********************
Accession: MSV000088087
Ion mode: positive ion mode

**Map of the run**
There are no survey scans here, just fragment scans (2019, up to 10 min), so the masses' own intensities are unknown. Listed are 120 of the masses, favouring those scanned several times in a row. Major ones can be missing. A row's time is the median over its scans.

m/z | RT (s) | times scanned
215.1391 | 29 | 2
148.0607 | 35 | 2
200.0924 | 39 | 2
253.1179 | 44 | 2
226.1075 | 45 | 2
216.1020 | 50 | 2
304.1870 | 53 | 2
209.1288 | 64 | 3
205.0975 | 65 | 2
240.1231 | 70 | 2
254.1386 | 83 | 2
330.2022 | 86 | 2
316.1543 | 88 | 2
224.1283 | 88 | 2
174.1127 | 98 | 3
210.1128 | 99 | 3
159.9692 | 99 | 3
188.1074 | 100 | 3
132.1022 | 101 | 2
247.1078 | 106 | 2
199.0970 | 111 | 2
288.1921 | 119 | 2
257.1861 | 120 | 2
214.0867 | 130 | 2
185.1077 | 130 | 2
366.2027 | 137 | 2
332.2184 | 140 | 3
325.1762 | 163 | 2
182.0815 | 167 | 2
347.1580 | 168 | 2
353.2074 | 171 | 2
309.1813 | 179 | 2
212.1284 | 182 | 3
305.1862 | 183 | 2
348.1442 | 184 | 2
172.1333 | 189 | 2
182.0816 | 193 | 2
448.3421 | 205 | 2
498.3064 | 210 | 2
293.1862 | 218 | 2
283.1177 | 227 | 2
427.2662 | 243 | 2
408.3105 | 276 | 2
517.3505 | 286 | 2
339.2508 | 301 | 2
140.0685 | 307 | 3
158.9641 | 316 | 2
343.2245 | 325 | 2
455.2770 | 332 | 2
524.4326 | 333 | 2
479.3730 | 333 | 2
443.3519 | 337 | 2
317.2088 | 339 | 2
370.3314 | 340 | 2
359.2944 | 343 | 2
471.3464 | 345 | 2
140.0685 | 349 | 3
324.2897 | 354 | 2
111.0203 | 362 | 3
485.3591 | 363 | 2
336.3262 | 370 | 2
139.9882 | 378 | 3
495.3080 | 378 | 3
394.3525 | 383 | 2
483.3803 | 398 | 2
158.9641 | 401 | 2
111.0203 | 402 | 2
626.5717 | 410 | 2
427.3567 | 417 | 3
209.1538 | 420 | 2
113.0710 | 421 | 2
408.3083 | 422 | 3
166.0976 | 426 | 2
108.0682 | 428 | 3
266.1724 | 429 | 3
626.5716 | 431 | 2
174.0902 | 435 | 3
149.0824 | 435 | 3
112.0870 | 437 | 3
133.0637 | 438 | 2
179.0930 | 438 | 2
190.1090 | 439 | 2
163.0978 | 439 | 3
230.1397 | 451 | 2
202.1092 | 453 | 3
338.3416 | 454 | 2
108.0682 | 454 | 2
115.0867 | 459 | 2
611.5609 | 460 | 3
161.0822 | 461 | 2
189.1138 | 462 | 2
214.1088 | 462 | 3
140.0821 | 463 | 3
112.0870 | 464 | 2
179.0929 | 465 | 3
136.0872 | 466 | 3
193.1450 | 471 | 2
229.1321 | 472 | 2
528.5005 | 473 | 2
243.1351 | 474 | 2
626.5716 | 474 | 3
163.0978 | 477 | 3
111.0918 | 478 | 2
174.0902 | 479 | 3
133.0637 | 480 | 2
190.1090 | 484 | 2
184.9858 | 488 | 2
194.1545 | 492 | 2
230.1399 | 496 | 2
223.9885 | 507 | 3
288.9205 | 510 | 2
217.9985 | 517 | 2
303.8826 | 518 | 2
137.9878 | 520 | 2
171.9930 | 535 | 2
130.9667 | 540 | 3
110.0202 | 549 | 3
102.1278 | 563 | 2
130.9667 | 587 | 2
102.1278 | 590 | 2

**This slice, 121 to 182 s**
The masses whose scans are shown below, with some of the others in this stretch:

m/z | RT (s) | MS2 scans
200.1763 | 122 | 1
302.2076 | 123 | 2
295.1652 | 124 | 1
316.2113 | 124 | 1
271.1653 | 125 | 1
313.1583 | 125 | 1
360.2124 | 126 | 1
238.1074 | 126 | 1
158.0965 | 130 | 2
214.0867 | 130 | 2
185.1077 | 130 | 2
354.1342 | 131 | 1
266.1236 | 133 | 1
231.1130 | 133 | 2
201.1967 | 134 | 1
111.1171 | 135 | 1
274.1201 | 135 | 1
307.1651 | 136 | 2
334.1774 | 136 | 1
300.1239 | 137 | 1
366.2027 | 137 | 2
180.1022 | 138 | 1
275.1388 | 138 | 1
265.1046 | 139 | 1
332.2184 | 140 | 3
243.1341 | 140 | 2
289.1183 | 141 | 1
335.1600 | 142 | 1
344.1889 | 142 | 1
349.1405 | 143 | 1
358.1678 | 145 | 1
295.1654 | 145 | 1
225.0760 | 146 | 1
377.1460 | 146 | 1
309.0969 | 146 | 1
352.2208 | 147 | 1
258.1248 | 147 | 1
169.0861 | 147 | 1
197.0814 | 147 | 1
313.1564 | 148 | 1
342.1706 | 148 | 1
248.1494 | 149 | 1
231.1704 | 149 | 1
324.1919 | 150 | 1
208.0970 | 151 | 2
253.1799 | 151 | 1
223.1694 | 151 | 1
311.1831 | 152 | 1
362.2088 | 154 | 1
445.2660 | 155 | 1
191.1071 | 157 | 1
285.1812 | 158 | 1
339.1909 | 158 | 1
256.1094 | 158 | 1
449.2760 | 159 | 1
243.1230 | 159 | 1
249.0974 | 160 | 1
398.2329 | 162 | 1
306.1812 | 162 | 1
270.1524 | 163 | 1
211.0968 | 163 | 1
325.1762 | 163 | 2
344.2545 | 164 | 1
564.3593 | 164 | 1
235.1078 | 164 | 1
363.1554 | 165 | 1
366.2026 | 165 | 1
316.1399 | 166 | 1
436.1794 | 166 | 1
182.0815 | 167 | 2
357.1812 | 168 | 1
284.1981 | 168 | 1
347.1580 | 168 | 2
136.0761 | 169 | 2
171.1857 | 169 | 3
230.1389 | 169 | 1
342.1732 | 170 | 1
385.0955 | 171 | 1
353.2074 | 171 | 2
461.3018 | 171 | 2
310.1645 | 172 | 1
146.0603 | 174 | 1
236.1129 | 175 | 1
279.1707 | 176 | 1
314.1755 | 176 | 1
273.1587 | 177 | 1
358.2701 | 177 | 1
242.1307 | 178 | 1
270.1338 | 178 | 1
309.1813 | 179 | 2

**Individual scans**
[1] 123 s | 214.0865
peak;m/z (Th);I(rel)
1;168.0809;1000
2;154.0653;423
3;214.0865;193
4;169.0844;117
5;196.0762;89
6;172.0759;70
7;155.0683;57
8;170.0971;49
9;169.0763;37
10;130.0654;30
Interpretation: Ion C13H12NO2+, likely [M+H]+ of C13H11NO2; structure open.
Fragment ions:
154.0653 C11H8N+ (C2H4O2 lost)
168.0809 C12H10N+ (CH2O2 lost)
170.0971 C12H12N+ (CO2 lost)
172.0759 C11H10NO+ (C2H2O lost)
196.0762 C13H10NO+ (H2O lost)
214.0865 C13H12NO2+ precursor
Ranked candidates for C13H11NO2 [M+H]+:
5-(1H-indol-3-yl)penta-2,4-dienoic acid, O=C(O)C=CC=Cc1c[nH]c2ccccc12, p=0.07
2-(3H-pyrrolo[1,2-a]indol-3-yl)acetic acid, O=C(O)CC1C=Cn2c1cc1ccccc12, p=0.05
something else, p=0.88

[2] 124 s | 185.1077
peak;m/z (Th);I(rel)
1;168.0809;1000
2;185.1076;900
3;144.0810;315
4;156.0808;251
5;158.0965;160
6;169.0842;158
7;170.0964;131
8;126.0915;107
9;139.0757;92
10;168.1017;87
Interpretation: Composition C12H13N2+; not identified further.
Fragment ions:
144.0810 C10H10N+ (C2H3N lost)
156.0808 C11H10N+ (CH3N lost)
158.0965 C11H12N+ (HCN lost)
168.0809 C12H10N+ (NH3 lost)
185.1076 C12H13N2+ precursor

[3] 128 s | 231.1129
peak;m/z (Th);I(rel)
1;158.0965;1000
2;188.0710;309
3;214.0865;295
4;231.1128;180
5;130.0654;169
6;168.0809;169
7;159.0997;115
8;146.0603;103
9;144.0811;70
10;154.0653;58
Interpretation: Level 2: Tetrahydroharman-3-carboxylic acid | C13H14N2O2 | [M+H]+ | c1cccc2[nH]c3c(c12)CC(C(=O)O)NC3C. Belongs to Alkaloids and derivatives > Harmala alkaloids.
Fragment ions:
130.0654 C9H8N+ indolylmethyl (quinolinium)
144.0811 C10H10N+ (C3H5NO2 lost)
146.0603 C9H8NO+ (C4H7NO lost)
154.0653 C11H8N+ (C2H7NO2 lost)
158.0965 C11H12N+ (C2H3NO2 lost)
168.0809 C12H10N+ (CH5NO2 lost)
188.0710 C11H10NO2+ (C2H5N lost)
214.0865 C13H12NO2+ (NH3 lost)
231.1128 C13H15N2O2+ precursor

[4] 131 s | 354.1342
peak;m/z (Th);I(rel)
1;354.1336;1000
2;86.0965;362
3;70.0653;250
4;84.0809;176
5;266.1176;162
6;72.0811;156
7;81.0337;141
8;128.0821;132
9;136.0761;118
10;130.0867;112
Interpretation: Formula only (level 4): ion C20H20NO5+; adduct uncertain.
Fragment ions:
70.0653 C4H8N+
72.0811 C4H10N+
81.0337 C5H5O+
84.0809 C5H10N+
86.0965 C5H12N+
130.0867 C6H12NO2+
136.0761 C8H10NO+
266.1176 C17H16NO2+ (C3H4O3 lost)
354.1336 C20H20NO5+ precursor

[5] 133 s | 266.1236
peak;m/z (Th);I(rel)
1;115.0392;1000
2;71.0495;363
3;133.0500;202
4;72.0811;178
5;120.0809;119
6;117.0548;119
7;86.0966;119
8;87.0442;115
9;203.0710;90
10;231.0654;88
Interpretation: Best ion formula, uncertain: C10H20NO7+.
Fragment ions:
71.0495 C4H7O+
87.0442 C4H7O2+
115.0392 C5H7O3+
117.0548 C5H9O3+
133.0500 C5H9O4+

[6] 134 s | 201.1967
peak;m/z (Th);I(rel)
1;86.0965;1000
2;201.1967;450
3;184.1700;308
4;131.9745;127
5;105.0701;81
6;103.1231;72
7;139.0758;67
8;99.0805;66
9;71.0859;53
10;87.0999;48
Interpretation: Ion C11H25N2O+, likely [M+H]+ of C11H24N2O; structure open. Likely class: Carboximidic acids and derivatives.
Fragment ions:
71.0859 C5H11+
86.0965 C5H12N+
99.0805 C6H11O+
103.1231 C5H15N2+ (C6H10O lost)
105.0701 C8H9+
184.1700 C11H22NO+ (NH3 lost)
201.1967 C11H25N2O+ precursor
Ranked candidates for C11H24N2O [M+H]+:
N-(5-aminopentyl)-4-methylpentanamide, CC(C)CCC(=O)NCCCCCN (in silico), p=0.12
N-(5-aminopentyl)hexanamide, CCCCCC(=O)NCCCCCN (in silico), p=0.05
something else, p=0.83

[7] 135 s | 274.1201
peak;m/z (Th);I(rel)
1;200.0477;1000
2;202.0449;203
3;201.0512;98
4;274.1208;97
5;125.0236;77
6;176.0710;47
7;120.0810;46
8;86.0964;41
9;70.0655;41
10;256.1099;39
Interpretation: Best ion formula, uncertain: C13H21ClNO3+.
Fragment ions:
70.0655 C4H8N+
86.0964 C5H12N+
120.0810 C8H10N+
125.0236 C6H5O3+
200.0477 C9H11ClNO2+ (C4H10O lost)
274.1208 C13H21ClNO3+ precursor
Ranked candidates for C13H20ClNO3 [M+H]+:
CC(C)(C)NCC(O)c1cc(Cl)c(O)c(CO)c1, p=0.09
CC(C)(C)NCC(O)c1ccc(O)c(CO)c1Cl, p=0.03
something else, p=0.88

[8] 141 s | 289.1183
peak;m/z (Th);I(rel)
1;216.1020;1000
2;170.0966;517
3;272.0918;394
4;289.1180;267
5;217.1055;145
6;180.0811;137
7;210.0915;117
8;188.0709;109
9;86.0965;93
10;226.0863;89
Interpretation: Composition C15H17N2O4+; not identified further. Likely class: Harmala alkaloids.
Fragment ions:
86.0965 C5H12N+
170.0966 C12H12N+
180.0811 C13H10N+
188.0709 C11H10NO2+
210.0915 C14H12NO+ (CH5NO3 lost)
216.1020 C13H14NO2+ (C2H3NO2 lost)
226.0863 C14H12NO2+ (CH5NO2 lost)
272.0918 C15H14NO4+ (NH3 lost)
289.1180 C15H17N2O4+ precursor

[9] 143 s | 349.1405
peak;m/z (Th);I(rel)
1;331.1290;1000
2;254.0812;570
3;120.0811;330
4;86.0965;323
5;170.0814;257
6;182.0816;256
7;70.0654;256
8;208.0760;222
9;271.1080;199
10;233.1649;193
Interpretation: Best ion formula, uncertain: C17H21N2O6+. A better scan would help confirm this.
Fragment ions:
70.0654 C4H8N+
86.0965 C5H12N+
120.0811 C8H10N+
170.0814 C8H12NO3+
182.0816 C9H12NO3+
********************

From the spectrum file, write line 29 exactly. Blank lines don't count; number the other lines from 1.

214.0867 | 130 | 2